Another part of this section of the aqueduct can be seen on the north side of the Amphitheater House site, on the south side of Calle Pontezuelas at the mid-point between Calle Cabo Verde and Calle Diego María Crehuet. The course of the aqueduct can clearly be seen running into the Amphitheater House site, and can be followed a little ways through a courtyard (and followed a little further, though less clearly, at a courtyard further south, just east of the intersection of Calle Diego María Crehuet and Calle Mariano José de Larra). This may, however, be a later reconstruction of the aqueduct, as there were significant reconstructions to it in the 6th and 16th centuries CE.
One section of the aqueduct that definitely isn’t a later construction are three piers that stand just west of the northwest corner of the circus, just across Av. de Juan Carlos I. These three piers are all that remains of the roughly 1600 meter aqueduct bridge that allowed the aqueduct to cross the Albarregas River. Immediately adjacent to those three pillars, which have distinctive red brick courses running horizontally, is a much more complete 16th century CE reconstruction of the aqueduct bridge using materials from the original bridge over the Albarregas River. This more modern portion, which was a significant source of water for the city up into the 20th century, is the San Lázaro-Rabo de Buey Aqueduct.
The San Lázaro-Rabo de Buey Aqueduct, while much later in actual construction, follows the general course of the original aqueduct, and illustrates generally how long the original pillared section of the aqueduct would have needed to be to bridge the Albarregas River. At the northern end of the bridge, which can be followed via footpath, the arched sections give way to a still elevated aqueduct course. Sections of the actual channel are laid out along the east side of the aqueduct course, and these fragments are of Roman construction. The elevated channel can be followed for another kilometer from where the arched section ends, and appears to be of the same construction as the 16th century work, though the actual interior channel is apparently from the Roman aqueduct.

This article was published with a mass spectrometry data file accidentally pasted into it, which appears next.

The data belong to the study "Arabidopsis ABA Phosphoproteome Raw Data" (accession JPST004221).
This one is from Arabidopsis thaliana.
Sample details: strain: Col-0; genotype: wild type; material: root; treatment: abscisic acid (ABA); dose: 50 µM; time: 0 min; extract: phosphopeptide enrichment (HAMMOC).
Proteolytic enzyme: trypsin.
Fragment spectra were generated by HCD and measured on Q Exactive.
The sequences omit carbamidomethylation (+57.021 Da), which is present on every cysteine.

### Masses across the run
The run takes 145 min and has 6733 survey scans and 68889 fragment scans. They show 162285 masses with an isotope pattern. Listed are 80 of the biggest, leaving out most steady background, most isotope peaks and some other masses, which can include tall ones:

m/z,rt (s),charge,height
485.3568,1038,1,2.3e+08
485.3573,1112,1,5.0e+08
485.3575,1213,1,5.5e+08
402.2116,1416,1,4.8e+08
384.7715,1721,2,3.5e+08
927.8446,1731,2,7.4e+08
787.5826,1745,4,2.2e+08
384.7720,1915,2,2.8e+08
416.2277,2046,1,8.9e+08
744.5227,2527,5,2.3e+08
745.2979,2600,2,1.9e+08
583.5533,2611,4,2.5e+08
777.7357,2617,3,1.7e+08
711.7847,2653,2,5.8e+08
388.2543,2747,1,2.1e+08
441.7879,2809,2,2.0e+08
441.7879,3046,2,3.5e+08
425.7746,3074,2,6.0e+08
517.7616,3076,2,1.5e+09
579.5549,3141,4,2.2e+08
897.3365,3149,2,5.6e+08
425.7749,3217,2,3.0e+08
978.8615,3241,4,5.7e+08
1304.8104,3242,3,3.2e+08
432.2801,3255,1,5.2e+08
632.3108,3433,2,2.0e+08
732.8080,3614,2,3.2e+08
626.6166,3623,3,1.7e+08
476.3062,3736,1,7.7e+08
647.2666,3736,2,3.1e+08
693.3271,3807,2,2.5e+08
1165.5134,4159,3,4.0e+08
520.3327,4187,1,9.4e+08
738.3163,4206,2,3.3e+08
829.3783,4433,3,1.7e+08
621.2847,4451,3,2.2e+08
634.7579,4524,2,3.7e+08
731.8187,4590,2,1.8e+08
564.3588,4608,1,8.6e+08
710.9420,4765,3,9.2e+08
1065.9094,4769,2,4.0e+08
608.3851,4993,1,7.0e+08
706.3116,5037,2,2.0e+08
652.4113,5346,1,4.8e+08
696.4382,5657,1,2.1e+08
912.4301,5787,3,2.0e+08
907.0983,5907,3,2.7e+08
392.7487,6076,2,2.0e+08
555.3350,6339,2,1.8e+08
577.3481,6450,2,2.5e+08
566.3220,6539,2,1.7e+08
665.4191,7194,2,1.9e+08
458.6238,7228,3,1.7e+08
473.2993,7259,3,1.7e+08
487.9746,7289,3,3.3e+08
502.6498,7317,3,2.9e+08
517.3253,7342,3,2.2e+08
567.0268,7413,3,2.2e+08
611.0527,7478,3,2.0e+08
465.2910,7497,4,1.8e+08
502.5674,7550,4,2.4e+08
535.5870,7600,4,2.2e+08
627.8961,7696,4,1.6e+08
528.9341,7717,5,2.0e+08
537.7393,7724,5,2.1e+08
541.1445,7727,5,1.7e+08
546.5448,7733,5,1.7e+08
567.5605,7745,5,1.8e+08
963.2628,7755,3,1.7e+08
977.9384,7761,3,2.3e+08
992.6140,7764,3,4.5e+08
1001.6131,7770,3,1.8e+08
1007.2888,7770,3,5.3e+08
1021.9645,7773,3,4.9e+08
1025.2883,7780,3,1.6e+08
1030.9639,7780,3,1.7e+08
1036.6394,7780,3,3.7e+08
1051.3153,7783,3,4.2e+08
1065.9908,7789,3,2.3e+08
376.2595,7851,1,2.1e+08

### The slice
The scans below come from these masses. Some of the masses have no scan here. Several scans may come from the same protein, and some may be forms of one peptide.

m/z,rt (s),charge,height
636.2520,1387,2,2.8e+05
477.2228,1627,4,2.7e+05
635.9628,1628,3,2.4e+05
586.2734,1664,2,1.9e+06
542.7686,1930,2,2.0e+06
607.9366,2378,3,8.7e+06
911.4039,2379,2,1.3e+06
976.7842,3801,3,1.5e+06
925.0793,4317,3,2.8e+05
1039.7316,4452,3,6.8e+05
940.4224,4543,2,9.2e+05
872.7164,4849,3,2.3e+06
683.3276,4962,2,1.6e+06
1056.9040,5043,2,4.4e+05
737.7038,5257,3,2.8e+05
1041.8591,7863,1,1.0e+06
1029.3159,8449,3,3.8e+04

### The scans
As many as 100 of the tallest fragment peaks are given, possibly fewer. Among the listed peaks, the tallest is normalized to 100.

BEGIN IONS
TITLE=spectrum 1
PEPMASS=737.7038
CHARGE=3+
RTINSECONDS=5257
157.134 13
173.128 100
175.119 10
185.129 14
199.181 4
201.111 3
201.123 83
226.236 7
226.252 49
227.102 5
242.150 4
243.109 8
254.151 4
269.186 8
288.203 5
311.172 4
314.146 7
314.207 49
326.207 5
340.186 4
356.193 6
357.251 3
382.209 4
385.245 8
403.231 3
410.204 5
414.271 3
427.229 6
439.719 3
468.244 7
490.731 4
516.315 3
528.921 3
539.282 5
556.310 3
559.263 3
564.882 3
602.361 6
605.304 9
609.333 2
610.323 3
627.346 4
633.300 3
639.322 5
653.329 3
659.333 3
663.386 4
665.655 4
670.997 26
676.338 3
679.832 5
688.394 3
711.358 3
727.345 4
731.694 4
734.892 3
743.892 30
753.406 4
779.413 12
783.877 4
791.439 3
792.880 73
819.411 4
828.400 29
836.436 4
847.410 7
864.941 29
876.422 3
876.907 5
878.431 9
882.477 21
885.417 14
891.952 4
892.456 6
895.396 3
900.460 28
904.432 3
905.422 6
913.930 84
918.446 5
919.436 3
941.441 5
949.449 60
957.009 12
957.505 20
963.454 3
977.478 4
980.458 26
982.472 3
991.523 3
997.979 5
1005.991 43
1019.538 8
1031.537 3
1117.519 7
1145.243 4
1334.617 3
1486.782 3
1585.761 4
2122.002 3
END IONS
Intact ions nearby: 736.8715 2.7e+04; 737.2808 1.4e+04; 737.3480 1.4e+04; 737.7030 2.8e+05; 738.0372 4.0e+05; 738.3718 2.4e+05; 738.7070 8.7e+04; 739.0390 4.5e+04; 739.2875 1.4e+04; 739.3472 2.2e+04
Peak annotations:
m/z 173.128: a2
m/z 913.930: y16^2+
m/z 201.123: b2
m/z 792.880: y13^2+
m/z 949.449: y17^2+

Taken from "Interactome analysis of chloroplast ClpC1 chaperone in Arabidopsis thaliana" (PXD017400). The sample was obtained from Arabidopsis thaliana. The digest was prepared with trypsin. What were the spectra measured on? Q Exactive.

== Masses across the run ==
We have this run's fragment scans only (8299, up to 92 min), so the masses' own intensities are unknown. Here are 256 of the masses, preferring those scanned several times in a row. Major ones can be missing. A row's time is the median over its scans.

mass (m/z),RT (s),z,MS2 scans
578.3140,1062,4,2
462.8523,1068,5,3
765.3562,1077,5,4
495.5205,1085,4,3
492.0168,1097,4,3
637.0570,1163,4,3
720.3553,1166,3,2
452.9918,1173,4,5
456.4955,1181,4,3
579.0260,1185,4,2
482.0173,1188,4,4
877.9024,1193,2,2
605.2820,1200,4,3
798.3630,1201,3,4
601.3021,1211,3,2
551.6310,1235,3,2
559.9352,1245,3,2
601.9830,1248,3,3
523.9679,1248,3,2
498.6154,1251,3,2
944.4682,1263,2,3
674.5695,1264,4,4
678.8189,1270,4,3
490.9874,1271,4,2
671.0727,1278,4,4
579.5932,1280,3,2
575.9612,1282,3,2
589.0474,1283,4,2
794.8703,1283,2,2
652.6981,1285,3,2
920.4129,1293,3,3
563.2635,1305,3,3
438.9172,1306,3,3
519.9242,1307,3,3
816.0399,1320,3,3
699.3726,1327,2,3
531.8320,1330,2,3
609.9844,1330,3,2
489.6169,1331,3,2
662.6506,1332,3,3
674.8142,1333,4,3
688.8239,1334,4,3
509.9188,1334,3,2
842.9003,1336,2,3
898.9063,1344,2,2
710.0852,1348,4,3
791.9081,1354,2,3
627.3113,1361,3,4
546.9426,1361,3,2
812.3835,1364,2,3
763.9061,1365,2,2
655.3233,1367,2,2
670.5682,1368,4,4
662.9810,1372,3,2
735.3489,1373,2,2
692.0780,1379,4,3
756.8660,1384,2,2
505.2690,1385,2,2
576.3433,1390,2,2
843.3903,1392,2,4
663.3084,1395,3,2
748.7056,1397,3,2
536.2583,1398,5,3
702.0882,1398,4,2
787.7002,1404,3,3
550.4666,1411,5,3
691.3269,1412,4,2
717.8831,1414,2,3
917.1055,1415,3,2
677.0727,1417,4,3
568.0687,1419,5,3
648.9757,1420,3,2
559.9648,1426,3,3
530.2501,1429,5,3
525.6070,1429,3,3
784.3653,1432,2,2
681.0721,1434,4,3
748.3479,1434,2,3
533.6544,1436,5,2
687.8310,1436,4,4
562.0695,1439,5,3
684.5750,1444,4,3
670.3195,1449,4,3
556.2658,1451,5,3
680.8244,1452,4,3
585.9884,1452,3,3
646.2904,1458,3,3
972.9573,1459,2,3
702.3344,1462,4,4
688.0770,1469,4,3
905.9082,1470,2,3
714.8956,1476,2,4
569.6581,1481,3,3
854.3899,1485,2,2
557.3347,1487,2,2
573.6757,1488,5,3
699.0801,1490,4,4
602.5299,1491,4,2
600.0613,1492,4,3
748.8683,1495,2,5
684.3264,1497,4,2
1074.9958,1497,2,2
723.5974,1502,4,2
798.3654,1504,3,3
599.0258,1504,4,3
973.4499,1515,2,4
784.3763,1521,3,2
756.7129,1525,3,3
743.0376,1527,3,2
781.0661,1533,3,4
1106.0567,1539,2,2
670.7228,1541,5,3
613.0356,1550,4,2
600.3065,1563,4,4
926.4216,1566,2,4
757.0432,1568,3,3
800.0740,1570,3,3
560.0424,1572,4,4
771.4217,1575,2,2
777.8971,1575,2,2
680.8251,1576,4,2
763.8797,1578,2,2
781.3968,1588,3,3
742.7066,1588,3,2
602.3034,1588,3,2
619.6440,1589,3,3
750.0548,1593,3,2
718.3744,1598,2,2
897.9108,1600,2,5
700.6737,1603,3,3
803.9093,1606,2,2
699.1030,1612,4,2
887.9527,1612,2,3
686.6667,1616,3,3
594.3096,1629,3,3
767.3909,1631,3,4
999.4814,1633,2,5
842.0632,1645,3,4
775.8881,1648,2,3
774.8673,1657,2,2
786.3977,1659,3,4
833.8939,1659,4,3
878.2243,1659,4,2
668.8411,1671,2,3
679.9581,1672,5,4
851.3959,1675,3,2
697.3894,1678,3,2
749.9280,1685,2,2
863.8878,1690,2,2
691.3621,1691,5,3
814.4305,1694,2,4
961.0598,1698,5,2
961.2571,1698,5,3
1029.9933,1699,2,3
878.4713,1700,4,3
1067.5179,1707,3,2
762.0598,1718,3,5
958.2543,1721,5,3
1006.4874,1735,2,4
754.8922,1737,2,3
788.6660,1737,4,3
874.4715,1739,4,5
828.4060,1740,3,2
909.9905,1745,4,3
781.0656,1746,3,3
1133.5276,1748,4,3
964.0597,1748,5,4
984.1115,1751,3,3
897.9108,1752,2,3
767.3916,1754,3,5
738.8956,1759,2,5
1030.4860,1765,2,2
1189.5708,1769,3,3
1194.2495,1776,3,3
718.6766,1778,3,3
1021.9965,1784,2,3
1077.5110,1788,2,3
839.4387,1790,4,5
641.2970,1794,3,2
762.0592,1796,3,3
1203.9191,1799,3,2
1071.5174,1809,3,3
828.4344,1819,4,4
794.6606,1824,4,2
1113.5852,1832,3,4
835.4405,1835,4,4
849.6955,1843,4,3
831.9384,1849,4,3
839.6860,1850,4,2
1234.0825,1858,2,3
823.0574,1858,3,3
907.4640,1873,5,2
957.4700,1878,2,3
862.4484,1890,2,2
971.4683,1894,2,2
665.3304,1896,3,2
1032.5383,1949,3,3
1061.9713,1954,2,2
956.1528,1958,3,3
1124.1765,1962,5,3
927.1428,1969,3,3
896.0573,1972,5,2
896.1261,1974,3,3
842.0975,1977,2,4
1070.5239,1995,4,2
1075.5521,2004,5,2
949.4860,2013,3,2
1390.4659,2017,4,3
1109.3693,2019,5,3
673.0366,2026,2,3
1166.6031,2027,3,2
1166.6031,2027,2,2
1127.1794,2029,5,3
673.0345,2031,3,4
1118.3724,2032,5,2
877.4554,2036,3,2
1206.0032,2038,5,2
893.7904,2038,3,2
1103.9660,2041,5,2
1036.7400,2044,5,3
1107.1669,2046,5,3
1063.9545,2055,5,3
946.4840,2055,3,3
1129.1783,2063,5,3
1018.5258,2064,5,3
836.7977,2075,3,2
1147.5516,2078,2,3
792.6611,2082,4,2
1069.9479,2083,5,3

Though I didn’t follow it any farther than where the elevated section ends at the N-630, the course of the aqueduct can be traced further, as another slightly elevated section picks up on the north side of the N-630 and can be followed for some distance. The path of the aqueduct is pretty easy to pick up on satellite photos for at least another half a kilometer north of the N-630, possibly a little longer, though it eventually veers away from the road that is running roughly parallel to it (Calle Torrente de Godina) and continues on what looks to be private land.
The final aqueduct constructed was the Proserpina Aqueduct (also referred to as the Los Milagro Aqueduct), which was built at the end of the 1st or beginning of the 2nd century CE. The name of Proserpina comes from the source of the aqueduct, the Proserpina Reservoir, which is so named because of an inscription to Proserpina found at the site of the reservoir, not because it was a name given in antiquity. One of the nice things about this aqueduct, aside from its spectacular arched sections, is that both the source and ending of the aqueduct are easy to visit. The aqueduct runs for about 10 kilometers between the Proserpina Reservoir and the northern section of the ancient city.
On the Calvario Hill, just south of the intersection of Calle Calvario, Calle Concordia, and Calle Augusto, is a monumental fountain and the castellum aquae, the ending point, of the Proserpina Aqueduct. According to the placard nearby, the castellum aquae was discovered in 1971, when an 18th century chapel built on the site was torn down.